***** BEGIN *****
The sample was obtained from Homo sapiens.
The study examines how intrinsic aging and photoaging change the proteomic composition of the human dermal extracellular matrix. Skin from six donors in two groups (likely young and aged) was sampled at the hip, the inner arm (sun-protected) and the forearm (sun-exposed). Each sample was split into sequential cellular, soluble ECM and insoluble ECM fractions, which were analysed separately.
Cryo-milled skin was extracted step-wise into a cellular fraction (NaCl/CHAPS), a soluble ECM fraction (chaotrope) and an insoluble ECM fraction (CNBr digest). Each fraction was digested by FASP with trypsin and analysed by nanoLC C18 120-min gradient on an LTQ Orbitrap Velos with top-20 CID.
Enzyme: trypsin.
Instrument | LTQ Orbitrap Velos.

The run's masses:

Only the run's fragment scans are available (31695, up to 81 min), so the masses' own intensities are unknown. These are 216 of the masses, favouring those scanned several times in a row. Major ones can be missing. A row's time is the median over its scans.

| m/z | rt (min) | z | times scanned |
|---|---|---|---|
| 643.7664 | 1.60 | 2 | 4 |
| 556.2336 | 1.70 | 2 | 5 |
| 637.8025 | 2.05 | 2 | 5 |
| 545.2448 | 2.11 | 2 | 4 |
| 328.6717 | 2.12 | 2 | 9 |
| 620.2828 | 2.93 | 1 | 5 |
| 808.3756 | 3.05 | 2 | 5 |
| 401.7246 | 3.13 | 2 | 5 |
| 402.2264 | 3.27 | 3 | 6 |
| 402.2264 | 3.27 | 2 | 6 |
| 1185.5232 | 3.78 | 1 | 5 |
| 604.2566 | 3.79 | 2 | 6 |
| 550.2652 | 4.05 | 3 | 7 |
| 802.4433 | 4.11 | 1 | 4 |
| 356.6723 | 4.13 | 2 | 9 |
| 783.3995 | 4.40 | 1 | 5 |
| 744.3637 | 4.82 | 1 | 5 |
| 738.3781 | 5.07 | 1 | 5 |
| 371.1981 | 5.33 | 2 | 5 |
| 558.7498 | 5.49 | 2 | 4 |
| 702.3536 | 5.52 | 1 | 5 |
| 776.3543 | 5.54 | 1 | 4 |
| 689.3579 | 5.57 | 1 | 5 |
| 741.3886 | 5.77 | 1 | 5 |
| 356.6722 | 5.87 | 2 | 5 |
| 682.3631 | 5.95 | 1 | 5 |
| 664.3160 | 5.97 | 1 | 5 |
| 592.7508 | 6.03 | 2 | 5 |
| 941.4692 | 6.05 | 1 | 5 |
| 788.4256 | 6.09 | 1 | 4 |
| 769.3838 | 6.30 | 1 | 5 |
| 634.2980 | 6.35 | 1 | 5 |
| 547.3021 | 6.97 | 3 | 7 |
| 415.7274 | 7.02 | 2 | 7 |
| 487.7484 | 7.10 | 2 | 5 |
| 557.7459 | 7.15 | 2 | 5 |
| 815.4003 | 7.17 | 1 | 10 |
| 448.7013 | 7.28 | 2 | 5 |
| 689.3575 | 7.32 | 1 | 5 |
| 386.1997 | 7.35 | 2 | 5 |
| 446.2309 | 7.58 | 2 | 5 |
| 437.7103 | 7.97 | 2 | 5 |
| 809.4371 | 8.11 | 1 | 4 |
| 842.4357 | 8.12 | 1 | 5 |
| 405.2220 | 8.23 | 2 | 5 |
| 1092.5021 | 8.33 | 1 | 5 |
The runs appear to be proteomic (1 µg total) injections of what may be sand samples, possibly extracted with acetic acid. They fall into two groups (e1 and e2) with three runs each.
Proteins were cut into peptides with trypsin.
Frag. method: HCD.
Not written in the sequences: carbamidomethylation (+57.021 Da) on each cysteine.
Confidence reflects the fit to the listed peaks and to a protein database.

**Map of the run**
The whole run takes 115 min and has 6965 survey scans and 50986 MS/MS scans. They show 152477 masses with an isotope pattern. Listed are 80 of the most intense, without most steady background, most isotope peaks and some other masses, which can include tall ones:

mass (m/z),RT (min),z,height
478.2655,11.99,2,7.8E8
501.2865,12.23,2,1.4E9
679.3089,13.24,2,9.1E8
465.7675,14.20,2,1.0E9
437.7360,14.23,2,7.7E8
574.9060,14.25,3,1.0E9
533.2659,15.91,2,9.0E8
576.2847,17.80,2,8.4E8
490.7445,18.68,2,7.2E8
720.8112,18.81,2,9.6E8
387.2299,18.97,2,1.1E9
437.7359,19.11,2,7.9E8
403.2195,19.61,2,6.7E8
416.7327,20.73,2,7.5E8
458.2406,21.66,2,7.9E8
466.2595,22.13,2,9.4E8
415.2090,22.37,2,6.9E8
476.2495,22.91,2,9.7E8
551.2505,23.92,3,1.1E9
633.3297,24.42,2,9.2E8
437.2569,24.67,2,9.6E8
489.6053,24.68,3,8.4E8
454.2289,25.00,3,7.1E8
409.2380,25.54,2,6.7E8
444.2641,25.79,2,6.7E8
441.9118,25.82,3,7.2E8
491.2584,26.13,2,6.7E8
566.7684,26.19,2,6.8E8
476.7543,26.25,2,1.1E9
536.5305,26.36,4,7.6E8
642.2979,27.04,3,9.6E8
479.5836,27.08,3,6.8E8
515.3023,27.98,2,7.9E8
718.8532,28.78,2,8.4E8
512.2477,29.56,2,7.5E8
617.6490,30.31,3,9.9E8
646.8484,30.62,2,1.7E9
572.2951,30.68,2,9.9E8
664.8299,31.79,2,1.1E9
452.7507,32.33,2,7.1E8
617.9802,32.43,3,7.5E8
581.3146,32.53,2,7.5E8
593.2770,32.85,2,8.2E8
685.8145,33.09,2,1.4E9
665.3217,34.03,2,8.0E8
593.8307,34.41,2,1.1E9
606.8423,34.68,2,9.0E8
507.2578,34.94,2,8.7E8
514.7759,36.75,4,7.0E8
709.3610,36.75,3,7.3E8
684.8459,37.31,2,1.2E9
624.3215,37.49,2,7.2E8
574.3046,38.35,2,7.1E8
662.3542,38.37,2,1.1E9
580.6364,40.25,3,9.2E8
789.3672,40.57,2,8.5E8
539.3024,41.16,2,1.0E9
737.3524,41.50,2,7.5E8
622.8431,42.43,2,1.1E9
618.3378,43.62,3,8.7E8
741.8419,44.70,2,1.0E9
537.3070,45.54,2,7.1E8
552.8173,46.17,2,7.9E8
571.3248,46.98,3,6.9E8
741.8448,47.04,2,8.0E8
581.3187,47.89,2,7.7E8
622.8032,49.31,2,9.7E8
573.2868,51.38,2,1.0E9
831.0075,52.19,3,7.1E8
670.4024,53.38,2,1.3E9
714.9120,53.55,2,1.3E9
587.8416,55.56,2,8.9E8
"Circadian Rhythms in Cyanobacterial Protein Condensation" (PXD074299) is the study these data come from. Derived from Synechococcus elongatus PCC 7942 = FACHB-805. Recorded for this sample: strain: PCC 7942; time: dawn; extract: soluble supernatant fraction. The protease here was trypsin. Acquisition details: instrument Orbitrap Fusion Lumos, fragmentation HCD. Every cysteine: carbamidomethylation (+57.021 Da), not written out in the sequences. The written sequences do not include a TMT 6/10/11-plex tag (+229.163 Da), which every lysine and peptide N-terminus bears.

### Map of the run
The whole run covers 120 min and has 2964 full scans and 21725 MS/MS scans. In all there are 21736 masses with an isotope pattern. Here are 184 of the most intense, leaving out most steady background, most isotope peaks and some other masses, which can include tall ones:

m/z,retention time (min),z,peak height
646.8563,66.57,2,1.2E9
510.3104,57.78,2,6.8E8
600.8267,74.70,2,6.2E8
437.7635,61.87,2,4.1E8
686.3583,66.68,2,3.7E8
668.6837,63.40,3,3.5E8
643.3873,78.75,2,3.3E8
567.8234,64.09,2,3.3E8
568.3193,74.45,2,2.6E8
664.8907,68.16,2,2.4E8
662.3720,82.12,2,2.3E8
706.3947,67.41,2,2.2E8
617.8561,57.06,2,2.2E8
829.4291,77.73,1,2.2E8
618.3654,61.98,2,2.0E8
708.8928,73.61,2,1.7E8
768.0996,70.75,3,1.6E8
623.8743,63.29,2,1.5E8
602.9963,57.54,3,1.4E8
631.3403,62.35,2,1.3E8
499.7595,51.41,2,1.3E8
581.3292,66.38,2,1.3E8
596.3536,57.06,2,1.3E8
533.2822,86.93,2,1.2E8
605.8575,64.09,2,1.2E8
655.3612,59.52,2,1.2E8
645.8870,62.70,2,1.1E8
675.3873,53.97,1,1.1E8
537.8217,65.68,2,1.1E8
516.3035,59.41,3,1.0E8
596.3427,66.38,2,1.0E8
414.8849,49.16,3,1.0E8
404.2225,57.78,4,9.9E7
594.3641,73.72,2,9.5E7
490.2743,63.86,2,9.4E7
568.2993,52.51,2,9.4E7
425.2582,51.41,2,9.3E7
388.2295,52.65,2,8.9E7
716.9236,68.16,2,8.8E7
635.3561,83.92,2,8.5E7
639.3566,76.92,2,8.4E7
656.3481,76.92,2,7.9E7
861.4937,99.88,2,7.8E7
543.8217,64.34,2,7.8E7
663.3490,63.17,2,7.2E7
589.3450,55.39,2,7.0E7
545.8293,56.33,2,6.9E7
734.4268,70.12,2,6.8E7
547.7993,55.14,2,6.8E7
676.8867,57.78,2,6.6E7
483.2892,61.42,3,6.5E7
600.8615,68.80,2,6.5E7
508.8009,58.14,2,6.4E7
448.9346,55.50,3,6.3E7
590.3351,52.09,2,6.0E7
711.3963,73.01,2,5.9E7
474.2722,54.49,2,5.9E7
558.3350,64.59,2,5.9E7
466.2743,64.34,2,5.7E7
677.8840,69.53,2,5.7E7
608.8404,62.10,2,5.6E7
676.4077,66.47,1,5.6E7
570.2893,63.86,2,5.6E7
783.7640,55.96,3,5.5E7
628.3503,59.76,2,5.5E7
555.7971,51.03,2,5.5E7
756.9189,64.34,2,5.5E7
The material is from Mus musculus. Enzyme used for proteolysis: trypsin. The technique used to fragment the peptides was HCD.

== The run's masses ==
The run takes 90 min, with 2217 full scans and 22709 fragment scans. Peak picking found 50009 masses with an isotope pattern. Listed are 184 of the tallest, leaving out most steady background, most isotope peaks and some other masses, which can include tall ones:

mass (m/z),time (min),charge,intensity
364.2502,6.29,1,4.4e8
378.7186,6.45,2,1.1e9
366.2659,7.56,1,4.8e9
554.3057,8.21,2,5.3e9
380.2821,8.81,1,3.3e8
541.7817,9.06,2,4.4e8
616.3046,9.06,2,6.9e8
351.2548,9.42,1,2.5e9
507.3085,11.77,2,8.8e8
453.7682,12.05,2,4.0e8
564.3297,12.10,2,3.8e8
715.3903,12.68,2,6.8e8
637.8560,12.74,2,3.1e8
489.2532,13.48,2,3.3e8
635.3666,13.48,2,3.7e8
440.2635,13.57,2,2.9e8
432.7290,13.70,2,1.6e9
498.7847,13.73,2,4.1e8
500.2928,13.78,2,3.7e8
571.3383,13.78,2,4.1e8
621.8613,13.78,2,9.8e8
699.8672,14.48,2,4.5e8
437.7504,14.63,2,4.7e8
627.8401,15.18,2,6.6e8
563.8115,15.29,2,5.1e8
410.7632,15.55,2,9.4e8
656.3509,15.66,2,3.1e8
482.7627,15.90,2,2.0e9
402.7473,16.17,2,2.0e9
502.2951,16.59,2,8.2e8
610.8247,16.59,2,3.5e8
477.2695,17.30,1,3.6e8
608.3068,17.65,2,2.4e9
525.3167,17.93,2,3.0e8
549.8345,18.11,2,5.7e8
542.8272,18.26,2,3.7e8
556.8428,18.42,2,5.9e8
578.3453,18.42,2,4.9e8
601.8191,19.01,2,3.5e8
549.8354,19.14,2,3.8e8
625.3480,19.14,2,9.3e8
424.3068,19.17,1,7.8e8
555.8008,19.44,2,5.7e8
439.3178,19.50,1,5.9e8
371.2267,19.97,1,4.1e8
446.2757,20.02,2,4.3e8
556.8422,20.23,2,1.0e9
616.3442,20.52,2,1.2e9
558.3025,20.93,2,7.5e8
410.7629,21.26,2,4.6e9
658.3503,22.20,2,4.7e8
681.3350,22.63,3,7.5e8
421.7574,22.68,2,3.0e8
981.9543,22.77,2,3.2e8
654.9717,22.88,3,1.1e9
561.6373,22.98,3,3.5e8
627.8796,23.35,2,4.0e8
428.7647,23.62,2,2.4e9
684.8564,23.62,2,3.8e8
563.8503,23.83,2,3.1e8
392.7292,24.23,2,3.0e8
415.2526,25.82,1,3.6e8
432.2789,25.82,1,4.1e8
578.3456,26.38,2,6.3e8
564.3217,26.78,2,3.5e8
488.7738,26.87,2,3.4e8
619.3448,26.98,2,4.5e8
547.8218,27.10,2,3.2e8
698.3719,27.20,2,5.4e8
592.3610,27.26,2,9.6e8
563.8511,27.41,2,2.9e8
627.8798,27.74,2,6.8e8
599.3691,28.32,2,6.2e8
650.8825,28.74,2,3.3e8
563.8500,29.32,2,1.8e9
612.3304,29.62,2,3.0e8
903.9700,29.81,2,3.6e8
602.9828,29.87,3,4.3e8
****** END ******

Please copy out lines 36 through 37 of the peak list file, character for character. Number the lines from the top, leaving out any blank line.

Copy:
| 664.3160 | 5.97 | 1 | 5 |
| 592.7508 | 6.03 | 2 | 5 |